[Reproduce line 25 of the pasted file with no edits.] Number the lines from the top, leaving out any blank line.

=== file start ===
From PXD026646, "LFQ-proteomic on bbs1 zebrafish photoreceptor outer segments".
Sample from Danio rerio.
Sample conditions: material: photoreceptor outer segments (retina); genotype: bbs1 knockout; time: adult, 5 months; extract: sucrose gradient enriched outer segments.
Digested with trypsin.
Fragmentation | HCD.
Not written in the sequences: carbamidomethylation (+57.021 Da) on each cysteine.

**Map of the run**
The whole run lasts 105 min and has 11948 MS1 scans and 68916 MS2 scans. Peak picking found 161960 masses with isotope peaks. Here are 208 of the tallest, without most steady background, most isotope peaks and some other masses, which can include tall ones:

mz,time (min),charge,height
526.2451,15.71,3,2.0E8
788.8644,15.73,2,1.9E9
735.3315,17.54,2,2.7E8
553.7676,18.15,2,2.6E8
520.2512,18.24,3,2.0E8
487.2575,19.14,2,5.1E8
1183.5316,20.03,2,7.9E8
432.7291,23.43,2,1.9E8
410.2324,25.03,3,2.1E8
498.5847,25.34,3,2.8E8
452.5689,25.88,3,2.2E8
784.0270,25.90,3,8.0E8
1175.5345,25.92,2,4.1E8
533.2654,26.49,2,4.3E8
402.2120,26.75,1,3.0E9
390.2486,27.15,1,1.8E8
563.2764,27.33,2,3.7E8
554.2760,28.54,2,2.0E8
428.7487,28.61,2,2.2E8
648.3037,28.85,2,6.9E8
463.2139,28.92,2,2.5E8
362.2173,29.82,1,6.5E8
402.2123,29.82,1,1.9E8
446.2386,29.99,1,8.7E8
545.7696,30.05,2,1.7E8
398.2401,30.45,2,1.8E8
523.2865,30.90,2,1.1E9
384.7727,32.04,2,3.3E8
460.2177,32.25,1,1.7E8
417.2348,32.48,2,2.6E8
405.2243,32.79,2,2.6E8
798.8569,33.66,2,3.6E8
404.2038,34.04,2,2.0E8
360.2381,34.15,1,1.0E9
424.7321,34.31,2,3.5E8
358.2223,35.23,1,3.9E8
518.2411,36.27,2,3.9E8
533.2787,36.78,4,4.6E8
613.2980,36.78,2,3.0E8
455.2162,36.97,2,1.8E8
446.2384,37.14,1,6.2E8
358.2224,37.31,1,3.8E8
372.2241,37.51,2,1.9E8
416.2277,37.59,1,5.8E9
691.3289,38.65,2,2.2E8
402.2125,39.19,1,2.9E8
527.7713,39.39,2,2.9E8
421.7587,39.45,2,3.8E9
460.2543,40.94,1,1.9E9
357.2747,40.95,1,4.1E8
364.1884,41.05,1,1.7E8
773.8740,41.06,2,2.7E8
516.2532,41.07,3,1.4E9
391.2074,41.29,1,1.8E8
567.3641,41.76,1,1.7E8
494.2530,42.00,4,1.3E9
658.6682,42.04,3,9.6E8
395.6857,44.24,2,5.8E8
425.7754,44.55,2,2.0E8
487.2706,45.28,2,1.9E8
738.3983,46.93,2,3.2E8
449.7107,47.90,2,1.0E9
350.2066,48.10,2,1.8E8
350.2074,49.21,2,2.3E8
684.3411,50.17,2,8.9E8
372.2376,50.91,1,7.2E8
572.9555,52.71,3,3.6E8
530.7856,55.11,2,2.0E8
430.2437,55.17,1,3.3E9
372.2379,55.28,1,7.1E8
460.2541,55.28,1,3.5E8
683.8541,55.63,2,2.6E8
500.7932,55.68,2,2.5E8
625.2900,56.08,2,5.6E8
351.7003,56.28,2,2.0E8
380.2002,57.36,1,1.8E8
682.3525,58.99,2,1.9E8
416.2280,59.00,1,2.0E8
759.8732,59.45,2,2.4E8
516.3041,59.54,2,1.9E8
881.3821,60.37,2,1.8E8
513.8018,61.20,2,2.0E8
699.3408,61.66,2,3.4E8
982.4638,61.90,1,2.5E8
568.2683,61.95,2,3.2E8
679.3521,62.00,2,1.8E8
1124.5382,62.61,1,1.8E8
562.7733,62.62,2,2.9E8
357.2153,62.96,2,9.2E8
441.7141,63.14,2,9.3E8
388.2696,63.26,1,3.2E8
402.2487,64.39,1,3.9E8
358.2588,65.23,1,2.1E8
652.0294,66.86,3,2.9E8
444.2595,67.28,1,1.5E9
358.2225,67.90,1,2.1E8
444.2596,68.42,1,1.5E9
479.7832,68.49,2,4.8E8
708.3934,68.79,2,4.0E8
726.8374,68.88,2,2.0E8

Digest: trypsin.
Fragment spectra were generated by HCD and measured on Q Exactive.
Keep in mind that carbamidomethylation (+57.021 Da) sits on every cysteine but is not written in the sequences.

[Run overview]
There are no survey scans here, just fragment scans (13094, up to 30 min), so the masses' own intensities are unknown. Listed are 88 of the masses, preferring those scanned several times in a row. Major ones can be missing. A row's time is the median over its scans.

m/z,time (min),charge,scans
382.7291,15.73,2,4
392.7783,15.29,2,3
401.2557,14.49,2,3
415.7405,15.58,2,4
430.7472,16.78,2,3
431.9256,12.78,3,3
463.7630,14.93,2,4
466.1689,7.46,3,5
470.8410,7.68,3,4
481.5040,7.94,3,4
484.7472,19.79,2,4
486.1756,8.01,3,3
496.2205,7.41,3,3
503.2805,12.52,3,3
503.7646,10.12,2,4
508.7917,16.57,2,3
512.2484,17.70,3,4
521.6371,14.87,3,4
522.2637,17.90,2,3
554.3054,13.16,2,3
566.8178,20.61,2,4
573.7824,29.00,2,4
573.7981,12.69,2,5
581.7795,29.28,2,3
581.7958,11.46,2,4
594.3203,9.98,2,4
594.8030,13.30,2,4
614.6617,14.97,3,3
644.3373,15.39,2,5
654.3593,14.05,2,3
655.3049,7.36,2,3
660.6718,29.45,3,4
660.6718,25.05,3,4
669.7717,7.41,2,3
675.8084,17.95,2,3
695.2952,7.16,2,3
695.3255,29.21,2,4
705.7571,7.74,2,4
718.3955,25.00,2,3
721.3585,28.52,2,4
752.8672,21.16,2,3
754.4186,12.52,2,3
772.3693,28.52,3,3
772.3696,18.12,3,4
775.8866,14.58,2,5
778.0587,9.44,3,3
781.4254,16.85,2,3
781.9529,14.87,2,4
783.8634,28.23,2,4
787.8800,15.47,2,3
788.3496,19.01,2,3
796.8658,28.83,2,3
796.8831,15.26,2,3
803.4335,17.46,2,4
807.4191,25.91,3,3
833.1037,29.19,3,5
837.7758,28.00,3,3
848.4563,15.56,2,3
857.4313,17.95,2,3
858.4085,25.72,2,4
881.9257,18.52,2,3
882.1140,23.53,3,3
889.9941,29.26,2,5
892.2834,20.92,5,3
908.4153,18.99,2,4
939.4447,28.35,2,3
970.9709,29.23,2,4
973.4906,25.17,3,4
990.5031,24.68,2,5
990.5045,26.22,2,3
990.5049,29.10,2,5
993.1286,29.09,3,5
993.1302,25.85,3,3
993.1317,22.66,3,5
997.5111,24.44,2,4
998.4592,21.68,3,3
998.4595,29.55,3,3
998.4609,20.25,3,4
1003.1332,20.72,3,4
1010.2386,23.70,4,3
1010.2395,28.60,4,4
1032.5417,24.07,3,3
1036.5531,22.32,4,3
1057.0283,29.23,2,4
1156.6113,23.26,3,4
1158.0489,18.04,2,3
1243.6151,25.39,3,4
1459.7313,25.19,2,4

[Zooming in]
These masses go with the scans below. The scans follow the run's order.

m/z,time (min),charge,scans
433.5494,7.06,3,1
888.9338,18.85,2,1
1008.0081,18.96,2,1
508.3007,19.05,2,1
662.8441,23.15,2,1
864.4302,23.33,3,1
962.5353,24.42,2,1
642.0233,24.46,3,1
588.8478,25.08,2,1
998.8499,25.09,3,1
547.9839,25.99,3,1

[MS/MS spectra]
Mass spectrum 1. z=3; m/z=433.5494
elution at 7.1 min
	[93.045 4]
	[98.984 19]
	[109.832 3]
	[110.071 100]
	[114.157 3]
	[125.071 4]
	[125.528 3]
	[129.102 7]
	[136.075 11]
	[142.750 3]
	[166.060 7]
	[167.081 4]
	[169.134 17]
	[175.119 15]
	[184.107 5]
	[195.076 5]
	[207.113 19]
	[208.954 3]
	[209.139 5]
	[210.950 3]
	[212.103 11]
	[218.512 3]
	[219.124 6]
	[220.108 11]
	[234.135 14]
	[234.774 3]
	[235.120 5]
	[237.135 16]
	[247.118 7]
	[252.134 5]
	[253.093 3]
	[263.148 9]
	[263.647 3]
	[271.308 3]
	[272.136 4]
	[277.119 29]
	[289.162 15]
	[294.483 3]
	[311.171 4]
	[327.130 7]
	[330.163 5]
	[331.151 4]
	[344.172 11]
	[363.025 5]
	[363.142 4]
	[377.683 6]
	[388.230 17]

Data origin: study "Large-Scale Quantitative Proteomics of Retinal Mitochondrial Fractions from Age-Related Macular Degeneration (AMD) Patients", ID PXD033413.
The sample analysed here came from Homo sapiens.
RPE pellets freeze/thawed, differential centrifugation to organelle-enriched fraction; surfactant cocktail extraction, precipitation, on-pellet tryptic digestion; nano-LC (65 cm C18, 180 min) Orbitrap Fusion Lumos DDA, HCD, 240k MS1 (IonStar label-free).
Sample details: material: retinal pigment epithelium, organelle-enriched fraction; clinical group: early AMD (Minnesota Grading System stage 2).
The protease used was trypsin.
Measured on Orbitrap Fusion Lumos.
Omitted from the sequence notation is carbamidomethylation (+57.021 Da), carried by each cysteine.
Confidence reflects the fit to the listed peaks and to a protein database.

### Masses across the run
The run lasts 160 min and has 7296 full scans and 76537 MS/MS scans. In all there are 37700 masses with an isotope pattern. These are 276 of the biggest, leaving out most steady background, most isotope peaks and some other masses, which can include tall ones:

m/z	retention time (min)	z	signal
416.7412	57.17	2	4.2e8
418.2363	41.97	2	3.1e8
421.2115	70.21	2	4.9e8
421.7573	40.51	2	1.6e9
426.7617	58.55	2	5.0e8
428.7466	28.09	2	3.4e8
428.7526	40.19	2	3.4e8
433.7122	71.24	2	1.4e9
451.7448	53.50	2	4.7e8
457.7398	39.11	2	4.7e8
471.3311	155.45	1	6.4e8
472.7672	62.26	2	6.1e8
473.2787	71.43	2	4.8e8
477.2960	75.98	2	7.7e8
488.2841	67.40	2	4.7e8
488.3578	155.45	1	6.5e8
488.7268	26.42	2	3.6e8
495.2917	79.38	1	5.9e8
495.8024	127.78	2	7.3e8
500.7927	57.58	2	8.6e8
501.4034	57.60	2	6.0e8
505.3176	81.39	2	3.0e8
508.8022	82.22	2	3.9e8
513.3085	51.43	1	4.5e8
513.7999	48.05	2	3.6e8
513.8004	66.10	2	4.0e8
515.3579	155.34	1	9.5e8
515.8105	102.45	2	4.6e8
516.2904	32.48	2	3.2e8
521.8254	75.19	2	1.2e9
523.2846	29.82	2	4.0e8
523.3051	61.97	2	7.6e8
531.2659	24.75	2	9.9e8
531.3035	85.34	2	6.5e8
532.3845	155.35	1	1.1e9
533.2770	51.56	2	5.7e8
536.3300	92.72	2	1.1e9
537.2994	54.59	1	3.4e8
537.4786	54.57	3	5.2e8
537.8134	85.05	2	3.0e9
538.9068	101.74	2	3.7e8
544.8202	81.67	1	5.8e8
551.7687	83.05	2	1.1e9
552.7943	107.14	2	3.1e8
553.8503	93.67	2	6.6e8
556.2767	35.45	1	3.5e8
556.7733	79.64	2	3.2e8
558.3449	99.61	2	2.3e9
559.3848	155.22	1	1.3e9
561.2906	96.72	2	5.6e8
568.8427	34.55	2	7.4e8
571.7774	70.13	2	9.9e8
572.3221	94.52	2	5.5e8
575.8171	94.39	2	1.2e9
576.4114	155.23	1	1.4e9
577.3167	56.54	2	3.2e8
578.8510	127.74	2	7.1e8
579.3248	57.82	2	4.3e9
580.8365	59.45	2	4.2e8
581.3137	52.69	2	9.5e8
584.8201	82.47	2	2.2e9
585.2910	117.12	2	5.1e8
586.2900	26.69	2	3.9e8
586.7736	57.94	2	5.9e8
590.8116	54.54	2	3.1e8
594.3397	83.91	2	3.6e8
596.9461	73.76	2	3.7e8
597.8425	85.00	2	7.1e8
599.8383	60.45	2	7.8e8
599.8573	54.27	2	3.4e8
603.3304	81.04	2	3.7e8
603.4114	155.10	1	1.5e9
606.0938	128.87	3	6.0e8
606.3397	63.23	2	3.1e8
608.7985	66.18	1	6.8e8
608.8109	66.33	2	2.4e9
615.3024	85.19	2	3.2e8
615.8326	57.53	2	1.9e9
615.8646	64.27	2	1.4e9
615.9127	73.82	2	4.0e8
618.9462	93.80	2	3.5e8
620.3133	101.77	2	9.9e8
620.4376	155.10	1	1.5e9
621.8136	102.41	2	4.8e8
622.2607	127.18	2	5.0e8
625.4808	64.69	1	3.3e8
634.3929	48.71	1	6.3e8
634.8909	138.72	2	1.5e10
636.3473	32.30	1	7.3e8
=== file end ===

390.2486,27.15,1,1.8E8